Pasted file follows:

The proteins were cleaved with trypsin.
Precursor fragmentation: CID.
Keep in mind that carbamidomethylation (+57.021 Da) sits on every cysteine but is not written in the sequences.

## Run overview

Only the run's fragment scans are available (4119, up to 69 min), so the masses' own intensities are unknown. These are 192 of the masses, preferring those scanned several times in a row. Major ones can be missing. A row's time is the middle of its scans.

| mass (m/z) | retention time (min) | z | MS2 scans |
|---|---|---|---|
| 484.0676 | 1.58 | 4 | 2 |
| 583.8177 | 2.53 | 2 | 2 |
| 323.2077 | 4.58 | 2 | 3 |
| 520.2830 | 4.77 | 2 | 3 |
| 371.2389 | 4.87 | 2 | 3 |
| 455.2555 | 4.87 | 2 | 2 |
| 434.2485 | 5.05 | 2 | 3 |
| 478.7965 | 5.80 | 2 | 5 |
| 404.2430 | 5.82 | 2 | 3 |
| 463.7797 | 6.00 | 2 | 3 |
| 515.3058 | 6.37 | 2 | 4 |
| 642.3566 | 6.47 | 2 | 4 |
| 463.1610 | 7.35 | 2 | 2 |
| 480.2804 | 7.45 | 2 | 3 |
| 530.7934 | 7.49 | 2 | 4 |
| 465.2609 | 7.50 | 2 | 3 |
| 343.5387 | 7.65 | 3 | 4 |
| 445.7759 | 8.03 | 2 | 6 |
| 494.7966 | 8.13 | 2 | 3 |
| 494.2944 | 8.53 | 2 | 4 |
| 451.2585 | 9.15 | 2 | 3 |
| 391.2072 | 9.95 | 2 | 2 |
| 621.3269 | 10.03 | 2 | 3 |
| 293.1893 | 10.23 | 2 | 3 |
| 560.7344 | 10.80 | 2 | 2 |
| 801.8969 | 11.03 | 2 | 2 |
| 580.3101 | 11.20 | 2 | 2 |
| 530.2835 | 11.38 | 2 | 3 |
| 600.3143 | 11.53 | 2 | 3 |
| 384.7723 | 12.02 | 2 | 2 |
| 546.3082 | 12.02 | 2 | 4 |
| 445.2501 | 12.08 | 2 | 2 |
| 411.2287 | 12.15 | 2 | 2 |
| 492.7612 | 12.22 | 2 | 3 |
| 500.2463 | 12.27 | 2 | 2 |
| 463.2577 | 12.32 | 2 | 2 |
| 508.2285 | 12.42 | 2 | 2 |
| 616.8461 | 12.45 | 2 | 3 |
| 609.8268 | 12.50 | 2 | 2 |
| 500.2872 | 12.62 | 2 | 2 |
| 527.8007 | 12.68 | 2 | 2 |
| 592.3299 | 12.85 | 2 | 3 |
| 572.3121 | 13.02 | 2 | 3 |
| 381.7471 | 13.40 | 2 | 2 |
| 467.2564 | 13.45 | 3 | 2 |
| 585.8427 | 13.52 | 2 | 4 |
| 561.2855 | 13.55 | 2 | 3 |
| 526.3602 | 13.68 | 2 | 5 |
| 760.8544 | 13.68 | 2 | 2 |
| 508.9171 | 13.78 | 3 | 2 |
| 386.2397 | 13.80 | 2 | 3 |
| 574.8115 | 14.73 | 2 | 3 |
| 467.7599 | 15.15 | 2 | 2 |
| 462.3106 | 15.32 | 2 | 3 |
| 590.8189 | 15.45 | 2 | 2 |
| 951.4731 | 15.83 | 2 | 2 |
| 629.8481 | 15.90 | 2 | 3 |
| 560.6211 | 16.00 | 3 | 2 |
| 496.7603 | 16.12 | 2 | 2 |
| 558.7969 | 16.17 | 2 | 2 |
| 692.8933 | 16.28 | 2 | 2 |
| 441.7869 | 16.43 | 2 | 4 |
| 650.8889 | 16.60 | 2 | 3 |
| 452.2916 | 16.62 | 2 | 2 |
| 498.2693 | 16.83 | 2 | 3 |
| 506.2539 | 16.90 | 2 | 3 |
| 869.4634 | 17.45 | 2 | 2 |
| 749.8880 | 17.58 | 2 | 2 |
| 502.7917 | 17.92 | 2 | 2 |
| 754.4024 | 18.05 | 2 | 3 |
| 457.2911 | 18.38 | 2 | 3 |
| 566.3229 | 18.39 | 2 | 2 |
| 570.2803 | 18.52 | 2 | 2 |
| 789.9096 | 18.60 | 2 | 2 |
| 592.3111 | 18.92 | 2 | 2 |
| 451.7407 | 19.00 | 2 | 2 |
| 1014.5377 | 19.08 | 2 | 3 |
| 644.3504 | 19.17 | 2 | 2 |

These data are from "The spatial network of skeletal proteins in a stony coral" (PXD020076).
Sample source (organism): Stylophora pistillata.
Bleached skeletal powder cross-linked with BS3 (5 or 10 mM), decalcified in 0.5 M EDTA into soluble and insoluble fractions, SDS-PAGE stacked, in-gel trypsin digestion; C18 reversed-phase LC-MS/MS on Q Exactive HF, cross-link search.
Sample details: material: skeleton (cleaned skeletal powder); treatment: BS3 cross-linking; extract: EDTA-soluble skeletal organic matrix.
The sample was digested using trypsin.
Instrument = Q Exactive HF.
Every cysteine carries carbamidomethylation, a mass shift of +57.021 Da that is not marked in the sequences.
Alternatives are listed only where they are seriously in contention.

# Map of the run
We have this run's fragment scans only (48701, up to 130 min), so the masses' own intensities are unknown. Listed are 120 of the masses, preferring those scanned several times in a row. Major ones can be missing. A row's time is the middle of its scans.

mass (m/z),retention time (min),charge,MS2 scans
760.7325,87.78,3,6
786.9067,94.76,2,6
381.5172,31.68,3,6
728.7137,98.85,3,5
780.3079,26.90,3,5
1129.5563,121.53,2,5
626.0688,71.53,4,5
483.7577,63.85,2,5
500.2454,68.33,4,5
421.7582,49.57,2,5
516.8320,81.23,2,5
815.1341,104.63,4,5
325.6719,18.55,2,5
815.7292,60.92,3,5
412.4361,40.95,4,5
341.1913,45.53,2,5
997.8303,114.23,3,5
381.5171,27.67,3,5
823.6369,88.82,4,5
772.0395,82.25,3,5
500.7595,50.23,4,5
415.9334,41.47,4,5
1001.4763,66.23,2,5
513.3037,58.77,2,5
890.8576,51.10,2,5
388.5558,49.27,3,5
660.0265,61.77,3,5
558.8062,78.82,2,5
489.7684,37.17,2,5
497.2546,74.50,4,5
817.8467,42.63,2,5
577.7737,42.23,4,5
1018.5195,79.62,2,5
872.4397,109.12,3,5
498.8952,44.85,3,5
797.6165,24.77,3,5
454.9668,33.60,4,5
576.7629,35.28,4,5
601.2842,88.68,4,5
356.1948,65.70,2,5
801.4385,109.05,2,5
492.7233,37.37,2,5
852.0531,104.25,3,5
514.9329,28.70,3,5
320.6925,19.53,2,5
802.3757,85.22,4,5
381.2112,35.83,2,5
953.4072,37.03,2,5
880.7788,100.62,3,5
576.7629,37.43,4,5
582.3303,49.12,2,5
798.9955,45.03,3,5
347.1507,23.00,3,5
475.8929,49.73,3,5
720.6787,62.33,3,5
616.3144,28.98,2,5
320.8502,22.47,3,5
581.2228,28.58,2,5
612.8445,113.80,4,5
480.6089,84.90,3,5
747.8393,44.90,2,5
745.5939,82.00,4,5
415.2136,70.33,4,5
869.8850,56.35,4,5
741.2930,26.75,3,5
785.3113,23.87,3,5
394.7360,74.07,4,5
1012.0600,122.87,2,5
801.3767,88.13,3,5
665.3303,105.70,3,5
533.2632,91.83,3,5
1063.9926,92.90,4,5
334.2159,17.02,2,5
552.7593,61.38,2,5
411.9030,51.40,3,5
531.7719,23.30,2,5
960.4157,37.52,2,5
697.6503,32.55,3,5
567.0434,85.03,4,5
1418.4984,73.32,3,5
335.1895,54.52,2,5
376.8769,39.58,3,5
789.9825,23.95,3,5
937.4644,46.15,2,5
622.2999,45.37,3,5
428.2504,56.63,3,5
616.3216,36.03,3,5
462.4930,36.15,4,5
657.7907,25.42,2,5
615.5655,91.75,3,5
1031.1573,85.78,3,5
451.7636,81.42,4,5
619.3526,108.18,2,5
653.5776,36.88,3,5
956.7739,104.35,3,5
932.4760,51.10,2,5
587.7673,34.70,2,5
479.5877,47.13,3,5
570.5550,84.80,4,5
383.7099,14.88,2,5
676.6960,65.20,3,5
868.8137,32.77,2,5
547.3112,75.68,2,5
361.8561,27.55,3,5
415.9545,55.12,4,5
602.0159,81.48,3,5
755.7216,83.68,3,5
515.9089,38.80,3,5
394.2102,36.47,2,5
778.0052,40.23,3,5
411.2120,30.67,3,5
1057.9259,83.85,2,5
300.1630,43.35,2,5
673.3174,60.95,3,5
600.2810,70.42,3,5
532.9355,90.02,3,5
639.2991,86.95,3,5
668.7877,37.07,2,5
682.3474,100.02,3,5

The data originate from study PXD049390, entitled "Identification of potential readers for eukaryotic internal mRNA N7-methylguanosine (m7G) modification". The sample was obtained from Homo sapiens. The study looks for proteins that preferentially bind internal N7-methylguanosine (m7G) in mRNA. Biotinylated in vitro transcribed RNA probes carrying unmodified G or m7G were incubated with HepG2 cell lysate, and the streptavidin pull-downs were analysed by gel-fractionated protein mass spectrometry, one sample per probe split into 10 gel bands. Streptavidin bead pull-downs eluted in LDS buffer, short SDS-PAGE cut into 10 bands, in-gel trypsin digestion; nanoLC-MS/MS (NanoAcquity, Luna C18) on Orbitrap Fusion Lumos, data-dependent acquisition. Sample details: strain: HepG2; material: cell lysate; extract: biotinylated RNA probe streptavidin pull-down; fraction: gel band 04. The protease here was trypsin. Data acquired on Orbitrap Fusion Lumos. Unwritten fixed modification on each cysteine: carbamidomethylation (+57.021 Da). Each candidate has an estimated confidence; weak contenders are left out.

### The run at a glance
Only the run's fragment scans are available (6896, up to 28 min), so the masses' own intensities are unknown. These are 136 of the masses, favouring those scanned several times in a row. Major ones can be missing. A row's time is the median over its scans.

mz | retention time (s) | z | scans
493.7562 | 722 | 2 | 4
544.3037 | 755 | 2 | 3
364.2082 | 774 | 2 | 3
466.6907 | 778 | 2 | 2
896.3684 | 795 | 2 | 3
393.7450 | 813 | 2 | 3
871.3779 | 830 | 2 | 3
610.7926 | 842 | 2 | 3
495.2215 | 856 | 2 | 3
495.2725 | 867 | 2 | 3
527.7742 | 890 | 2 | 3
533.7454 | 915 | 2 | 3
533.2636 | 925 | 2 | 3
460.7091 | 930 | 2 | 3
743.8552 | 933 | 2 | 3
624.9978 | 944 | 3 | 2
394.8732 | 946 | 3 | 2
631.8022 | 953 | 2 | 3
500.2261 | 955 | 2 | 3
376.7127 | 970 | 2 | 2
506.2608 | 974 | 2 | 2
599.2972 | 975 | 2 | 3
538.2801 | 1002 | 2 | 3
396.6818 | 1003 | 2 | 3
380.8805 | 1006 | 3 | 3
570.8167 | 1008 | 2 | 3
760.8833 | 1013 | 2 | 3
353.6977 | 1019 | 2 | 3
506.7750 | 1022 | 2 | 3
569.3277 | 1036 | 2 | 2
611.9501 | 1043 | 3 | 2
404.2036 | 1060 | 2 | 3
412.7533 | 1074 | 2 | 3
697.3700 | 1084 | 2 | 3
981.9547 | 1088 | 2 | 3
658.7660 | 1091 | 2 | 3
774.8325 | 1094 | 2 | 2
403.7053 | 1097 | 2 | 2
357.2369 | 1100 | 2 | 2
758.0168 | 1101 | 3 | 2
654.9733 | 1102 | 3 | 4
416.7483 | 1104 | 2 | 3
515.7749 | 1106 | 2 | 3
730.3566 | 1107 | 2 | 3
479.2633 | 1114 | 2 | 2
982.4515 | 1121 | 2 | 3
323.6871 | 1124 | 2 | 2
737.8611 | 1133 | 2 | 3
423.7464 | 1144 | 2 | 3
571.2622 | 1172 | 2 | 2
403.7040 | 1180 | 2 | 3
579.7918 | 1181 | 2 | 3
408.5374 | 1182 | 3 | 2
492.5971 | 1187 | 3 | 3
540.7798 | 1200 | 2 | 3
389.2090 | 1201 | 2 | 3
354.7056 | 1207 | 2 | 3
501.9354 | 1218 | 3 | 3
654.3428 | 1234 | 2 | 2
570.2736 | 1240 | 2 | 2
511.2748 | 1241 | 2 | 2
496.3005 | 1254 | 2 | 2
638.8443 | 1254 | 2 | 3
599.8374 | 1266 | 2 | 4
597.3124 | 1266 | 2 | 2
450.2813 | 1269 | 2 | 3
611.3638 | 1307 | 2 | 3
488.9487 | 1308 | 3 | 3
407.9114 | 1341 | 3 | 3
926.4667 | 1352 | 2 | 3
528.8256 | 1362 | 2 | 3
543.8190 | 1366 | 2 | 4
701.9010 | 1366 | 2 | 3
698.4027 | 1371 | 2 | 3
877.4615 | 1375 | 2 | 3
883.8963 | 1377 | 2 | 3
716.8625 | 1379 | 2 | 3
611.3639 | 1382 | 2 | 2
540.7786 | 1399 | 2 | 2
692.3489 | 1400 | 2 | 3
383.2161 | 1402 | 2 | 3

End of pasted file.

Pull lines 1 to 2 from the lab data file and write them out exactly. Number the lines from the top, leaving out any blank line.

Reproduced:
The proteins were cleaved with trypsin.
Precursor fragmentation: CID.